When a centralized evaluation of a certain set of samples is planned, a temporary sample collection point can be formed for this purpose. A specific additional patient approval for this purpose might be applicable according to the regulations of each local ethic committee. To create such collection point the following steps apply: 


  1.  The local treatment center requests an encrypted OSSE pseudonym (PSNOSSE)tr from the IT administrator 
  2.  The sample is sent to the sample collection point together with 

 a. the address label containing the (PSNOSSE)tr, and the locally created LabID 

 b. all necessary sample data (date of sample taking, sample processing, etc). 

 3)   The sample is registered in the sample collection module: the sample collection module stores 
 a. LabID 

 b. all necessary sample data (date of sample taking, sample processing, etc). 


 4)  At the sample collection point, the LabID will be changed into a LabIDtr through a cryptographic process, in order to avoid direct correlation of the patient and sample. The correlation of (PSNOSSE)tr and LabIDtr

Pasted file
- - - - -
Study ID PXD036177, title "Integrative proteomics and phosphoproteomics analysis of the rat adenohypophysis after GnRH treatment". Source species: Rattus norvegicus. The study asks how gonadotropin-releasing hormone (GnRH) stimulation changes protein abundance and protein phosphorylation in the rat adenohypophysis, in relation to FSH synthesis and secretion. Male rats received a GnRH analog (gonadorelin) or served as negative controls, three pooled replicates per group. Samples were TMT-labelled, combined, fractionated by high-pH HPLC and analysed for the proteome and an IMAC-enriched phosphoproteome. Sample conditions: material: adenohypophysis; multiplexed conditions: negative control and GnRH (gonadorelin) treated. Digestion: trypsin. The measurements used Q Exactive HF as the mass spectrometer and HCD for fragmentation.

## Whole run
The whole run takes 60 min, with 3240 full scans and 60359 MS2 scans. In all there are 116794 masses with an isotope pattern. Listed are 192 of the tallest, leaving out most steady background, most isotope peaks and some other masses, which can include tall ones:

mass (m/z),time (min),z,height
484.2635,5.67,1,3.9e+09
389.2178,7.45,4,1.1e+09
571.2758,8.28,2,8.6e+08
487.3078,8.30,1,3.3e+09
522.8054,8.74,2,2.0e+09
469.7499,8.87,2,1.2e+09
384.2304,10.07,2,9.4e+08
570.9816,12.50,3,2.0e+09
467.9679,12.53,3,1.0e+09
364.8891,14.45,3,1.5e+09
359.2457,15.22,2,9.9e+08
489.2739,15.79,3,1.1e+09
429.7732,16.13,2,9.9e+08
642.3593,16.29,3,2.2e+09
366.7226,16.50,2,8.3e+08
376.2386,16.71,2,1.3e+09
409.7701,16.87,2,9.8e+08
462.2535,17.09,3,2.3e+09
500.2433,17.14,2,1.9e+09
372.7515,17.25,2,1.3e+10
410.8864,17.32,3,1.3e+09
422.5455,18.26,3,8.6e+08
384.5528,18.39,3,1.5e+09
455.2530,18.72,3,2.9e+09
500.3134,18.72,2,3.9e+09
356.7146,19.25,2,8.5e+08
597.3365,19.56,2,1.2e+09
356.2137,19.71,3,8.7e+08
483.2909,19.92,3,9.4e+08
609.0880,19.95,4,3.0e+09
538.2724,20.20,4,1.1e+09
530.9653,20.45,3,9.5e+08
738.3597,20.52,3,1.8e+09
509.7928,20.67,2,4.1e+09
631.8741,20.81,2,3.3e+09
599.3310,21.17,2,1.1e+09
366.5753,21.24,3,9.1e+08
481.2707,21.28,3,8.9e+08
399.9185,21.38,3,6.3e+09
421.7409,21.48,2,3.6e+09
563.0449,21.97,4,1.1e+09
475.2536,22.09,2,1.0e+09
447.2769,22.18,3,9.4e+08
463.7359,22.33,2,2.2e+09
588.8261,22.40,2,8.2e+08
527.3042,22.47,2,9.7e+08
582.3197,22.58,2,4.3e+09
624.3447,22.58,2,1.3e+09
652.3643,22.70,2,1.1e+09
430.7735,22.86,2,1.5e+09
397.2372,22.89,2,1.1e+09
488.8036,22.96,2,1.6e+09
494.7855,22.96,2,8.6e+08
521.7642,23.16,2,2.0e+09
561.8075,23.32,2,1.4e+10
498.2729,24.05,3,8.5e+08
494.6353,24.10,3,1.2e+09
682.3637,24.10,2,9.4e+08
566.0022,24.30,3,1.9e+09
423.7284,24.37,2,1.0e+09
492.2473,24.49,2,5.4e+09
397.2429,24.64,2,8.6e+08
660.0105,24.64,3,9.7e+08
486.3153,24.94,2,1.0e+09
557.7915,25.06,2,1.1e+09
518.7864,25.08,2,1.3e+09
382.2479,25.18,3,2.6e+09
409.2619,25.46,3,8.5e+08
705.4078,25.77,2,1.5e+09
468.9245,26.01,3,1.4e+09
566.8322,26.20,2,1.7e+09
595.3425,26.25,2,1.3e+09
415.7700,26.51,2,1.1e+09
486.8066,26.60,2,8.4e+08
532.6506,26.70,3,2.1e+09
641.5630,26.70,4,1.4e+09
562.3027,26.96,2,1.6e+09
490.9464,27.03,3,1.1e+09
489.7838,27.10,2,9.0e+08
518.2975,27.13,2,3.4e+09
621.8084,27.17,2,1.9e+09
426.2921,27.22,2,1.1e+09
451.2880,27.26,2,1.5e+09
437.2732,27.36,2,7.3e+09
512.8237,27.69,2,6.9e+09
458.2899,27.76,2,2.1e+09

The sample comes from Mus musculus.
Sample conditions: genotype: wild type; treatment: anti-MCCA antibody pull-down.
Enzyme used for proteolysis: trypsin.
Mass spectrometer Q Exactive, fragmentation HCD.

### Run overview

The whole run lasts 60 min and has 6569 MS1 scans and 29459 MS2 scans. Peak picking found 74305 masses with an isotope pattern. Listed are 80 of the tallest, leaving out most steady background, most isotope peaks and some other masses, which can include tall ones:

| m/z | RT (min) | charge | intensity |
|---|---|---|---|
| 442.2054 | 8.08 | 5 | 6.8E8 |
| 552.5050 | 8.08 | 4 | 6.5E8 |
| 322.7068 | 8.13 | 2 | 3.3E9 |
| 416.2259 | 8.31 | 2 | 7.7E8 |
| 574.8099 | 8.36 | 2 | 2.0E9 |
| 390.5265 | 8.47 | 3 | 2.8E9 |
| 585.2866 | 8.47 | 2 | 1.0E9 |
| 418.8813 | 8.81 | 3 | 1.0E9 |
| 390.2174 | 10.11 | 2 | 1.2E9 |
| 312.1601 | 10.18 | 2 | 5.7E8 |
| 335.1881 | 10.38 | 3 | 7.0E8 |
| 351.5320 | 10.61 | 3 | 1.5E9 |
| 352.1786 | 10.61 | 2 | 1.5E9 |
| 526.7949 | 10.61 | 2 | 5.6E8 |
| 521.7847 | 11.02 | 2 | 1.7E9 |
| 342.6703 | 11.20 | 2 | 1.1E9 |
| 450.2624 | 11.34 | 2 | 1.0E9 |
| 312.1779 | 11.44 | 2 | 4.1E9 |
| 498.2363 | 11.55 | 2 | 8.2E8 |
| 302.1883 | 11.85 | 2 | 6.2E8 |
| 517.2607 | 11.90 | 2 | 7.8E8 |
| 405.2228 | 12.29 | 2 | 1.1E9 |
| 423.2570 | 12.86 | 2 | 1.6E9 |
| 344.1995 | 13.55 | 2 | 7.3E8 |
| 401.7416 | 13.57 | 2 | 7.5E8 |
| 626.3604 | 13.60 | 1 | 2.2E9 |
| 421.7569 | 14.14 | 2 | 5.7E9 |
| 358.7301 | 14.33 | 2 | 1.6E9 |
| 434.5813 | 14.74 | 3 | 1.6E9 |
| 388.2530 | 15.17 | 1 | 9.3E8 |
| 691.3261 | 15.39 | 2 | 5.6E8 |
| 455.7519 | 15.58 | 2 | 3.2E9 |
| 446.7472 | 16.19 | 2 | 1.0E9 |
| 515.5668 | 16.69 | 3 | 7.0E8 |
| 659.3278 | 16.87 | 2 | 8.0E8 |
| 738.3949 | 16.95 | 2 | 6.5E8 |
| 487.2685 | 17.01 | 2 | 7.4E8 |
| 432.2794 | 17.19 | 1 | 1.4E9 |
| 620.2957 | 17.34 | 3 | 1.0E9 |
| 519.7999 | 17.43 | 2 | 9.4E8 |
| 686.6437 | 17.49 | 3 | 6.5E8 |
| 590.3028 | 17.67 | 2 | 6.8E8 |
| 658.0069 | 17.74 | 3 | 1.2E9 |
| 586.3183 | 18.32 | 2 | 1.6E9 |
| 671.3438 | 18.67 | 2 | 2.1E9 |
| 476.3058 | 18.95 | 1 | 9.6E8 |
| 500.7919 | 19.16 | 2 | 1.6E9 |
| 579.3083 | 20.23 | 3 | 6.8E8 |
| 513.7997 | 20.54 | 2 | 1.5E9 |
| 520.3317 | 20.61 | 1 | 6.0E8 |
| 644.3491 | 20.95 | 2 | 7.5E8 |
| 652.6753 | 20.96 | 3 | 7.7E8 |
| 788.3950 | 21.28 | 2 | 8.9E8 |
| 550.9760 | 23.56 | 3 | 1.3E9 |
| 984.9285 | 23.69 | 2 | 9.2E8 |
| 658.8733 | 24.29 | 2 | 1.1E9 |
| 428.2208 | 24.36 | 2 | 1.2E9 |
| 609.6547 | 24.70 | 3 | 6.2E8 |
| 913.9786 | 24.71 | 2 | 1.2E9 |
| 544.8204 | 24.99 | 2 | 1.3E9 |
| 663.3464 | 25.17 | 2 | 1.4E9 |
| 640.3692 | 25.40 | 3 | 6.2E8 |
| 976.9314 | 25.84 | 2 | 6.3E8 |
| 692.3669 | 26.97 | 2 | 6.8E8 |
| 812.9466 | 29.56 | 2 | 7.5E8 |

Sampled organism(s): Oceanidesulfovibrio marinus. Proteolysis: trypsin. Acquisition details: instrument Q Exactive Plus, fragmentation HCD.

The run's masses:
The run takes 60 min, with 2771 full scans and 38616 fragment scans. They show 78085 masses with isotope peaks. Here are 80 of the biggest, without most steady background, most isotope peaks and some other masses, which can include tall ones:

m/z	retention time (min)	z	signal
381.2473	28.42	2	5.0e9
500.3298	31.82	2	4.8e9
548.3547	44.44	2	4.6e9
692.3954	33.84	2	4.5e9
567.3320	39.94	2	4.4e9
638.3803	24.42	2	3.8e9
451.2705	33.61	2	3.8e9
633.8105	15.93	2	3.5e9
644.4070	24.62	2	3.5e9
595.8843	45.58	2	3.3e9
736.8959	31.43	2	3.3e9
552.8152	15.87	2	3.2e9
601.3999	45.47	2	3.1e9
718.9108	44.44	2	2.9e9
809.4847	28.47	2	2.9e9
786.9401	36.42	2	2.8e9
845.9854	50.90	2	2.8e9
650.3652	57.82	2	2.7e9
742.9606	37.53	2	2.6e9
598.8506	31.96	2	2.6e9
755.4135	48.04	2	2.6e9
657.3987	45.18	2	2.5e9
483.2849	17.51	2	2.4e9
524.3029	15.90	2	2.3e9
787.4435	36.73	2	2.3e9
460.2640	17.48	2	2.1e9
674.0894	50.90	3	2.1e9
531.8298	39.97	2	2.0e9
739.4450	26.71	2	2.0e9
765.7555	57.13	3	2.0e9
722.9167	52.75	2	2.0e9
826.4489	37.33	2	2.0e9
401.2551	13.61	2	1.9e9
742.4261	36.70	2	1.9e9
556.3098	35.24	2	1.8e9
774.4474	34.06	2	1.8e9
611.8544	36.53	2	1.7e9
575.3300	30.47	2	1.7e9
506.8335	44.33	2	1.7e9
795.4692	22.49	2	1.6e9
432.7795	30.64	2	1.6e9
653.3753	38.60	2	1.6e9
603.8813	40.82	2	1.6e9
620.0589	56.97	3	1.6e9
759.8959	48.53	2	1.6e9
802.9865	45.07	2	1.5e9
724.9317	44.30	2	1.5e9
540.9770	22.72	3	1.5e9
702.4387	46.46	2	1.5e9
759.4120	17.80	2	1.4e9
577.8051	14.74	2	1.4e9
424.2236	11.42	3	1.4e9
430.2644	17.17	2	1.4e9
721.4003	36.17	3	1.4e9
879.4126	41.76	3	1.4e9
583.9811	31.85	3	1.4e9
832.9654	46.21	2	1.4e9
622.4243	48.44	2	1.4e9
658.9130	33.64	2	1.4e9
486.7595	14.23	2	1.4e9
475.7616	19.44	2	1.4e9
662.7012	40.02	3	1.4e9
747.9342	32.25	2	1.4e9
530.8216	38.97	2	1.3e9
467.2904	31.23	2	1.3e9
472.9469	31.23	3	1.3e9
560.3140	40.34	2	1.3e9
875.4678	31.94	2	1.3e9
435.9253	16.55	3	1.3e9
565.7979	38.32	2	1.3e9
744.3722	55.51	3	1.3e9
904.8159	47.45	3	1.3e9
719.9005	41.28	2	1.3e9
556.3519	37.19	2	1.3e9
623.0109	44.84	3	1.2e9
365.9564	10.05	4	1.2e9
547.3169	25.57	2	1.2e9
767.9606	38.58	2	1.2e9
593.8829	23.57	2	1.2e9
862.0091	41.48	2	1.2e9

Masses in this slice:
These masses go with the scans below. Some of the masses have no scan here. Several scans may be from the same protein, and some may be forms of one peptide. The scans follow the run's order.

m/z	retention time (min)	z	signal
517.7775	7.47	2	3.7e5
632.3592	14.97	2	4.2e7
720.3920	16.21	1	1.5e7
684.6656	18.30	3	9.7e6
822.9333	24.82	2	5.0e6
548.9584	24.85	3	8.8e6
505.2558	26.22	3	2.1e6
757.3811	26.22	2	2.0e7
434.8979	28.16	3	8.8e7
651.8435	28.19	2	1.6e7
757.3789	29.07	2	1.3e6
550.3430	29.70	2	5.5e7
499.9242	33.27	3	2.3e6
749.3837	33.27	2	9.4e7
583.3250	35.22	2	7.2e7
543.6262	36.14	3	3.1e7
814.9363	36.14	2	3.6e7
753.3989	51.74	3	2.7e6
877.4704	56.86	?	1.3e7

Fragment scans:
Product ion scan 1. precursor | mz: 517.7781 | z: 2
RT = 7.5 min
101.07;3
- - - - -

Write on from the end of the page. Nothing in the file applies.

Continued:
is stored temporarily. 

 5)  The sample collection point enters into the OSSE registry a data set consisting of 

 a. (PSNOSSE)tr, 

 b. LabIDtr 

 c. further information on the sample (see above) 

 6)  After successful transfer, the link between (PSNOSSE)tr and LabIDtr is deleted in the sample collection point. 


3.4. Data Export 

Data can be exported for analysis. For this purpose, the OSSE registry’s internal pseudonym is substituted by an export pseudonym during export. 

If data from different registries are brought together in the context of decentralized search, uniform non-traceable export pseudonyms are queried with the local ID management upon export. These facilitate consistent updates of the combined data sets, but identical patients from different registries are not recognized. The export takes place in the following steps: 

 . 1)  OSSE sends the internal pseudonym PSNOSSE(#) to the ID management along with a project identifier. 

 . 2)  The ID management returns a project-specific export pseudonym (PSNProjekt). 

 . 3)  The data set is exported with the PSNProjekt. 

Particularly in diseases with low case numbers, if the course of disease or additional data are known, medical data can be related to specific patients even without knowing the identifying data. Even the use of non-traceable export pseudonyms cannot always guarantee factual anonymity. 

For this reason, the export of pseudonymized data and the purpose of their use are considered in the patient informed consent. 


3.5. Data Search